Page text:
A Matter of Faith
Another reblog of one of my early posts this week. I’ve nothing really to add to this piece, on the importance of getting the importance of religion right in historical fiction (and especially naval historical fiction), except to add that it’s something I’m currently grappling with to an even greater extent while writing ‘Quinton 6’ – details of which will be revealed here in the near future!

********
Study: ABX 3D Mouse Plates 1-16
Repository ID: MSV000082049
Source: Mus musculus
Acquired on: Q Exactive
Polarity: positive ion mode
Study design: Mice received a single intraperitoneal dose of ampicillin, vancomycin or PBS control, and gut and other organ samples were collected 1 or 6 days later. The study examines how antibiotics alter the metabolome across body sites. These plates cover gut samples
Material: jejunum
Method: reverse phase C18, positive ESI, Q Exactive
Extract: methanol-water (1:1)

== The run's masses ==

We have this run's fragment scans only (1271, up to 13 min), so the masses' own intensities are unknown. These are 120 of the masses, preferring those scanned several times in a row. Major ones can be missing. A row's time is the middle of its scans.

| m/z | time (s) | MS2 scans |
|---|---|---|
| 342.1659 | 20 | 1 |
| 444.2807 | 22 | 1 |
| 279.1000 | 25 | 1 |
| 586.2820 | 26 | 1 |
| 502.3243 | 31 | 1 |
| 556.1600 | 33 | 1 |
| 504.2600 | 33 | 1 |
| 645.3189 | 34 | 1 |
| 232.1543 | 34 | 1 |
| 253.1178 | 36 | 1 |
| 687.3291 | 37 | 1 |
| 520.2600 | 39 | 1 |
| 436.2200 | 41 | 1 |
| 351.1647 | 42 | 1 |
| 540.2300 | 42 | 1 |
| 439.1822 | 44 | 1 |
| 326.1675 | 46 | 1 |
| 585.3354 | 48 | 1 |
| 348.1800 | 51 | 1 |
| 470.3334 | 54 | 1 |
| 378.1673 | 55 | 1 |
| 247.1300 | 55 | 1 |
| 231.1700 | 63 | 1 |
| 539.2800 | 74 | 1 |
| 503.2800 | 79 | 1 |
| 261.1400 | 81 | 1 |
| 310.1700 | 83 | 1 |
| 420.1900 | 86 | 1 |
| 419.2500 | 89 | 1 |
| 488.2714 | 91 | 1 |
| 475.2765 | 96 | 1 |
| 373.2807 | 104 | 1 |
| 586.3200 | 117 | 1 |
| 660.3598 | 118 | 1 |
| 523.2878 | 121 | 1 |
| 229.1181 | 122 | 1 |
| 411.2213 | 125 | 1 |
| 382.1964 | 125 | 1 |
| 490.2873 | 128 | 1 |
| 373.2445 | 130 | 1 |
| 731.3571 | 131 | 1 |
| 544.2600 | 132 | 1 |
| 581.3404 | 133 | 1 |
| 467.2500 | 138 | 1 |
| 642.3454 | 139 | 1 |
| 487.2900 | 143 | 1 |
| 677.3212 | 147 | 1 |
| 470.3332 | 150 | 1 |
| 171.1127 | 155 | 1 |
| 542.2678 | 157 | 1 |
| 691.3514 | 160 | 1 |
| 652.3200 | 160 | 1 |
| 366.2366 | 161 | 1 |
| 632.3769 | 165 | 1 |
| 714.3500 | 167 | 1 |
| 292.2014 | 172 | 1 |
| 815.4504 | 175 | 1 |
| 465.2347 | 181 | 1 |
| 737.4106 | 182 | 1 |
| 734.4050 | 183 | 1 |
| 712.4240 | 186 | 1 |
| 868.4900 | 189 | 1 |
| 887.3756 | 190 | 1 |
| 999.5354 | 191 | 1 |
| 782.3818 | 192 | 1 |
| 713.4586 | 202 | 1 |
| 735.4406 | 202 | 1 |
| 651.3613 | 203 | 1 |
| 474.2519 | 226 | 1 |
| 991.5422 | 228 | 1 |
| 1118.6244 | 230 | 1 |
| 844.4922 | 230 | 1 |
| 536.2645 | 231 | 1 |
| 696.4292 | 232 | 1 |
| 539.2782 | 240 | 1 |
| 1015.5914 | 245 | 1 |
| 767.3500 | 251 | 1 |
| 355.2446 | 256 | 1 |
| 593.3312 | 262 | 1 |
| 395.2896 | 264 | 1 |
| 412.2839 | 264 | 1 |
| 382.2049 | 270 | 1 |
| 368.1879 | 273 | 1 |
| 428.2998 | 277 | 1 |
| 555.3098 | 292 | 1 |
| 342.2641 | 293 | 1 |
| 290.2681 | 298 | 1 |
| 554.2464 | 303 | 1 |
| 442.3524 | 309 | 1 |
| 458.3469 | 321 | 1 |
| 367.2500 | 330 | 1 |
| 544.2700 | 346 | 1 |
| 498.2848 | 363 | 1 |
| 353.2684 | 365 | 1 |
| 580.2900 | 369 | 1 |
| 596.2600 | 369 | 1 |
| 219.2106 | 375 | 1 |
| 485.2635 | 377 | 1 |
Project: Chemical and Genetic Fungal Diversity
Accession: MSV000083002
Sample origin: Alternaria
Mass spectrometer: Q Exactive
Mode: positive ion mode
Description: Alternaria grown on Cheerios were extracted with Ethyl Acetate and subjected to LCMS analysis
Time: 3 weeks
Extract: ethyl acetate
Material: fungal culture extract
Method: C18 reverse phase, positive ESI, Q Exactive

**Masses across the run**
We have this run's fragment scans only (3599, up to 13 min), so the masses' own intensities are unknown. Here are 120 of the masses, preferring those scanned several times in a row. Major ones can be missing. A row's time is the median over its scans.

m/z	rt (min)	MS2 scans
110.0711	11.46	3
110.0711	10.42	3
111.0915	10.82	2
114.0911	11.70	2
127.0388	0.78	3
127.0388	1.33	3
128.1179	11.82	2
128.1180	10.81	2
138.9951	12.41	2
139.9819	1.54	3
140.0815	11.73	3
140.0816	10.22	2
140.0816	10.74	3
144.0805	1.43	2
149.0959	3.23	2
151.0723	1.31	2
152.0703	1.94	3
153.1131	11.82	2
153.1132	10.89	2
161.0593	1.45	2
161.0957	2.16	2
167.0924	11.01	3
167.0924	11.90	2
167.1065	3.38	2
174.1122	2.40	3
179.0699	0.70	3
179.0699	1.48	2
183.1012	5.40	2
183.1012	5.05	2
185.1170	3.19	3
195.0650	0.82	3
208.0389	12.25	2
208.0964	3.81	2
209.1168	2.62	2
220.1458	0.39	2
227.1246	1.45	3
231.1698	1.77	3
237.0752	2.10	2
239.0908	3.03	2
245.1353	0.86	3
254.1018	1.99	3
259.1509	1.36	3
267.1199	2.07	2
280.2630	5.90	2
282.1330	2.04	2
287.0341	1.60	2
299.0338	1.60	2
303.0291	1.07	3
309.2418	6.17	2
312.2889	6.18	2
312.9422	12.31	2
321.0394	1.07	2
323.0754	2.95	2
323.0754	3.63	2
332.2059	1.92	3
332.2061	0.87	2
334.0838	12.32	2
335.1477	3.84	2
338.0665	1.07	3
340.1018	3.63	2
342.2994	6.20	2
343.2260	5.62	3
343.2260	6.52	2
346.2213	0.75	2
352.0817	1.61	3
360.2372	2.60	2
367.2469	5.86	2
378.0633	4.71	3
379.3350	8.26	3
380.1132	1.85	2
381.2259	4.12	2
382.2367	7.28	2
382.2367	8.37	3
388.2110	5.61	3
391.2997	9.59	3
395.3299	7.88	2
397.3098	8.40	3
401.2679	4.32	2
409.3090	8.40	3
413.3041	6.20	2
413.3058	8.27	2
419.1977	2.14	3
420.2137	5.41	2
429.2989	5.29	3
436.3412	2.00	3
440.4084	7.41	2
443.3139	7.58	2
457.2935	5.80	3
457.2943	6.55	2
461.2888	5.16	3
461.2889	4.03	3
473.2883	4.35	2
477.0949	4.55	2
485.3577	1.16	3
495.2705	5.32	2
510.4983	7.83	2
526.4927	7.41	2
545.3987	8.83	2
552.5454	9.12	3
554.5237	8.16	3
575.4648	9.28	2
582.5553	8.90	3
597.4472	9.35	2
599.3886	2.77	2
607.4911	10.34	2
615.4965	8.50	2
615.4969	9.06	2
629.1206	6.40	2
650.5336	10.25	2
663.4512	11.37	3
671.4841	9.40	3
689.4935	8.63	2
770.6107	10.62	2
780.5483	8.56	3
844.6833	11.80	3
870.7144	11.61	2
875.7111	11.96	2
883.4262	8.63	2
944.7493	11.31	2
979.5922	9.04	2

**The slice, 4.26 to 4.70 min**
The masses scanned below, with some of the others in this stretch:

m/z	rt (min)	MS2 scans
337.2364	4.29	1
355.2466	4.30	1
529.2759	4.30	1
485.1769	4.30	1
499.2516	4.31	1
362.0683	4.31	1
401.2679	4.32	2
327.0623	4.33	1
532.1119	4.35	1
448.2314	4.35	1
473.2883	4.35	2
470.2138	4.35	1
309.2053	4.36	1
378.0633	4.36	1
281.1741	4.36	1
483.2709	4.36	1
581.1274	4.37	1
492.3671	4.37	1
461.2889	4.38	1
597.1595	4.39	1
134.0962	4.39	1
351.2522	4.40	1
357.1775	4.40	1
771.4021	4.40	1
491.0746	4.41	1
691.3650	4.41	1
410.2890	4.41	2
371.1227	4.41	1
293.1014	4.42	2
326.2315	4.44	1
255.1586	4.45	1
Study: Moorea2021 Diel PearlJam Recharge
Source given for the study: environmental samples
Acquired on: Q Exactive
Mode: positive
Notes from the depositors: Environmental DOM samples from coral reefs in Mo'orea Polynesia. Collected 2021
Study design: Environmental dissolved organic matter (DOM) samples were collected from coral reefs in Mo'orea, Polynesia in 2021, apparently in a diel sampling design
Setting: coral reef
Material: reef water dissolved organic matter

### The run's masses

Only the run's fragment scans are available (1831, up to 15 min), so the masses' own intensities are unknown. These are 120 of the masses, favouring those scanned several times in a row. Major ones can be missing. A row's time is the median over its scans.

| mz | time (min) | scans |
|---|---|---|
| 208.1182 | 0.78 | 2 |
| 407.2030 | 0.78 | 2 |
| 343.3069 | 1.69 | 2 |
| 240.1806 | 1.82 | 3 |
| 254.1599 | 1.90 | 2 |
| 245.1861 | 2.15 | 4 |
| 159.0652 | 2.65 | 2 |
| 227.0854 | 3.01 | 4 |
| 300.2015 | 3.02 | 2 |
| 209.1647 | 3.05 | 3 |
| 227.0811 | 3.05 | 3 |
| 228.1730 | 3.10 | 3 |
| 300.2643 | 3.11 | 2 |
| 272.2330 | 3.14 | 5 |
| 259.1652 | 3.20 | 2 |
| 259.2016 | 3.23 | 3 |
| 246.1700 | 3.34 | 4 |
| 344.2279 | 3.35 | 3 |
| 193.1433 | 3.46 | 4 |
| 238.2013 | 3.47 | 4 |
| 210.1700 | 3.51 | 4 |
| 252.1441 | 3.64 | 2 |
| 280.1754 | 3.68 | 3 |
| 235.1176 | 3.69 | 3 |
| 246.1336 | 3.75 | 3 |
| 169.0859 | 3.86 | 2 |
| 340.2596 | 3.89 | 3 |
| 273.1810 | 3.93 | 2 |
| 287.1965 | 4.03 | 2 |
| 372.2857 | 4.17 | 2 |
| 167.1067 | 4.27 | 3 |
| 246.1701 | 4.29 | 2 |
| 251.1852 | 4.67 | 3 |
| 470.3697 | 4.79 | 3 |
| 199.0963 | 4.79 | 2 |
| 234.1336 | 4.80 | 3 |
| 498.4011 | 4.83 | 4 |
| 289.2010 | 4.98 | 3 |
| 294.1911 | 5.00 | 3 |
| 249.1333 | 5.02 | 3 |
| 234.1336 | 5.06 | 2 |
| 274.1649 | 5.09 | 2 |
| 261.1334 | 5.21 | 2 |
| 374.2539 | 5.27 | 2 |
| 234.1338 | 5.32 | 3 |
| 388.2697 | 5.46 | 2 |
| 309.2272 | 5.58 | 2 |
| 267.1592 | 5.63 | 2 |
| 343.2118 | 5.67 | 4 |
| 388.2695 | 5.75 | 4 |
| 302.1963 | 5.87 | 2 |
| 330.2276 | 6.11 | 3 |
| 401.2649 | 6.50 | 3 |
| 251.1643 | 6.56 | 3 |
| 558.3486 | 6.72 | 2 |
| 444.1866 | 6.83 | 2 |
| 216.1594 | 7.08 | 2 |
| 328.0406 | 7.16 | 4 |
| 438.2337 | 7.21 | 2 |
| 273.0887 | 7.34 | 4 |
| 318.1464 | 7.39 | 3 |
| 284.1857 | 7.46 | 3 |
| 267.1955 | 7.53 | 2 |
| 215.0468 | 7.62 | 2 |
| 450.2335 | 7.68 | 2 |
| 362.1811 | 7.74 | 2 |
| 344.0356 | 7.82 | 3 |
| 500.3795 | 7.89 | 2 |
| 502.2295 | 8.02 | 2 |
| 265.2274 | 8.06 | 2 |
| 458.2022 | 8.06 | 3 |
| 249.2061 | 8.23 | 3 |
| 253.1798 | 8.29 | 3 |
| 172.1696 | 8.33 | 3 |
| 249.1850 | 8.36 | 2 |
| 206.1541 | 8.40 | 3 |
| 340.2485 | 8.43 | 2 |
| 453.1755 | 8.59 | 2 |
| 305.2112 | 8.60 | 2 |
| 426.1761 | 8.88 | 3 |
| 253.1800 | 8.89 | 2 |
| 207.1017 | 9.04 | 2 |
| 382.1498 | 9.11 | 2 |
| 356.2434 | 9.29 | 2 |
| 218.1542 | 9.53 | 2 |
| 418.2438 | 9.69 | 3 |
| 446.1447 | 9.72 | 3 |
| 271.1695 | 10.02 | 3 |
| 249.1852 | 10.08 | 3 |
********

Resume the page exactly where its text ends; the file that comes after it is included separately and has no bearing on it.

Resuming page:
Religion is often something of an elephant in the room of historical fiction. If the past really is a foreign country where they do things differently, faith is about as different as it gets, and for secular authors in today’s secular western societies, reconstructing its all-pervasiveness is perhaps one of the trickiest challenges of all. Indeed, perhaps it’s a challenge that can never truly be met successfully. The actual mindset of the most profound medieval piety, for example, is unlikely to be very appealing to most modern readers – after all, its nearest modern parallel is the blinkered fundamentalism seen in much TV news coverage of events in the Middle East, North Africa, Afghanistan and so forth. Too many authors, though, seem to pass up the challenge entirely. I love the ‘Mistress of the Art of Death’ books by the late, lamented Arianna Franklin, having stumbled upon them by chance…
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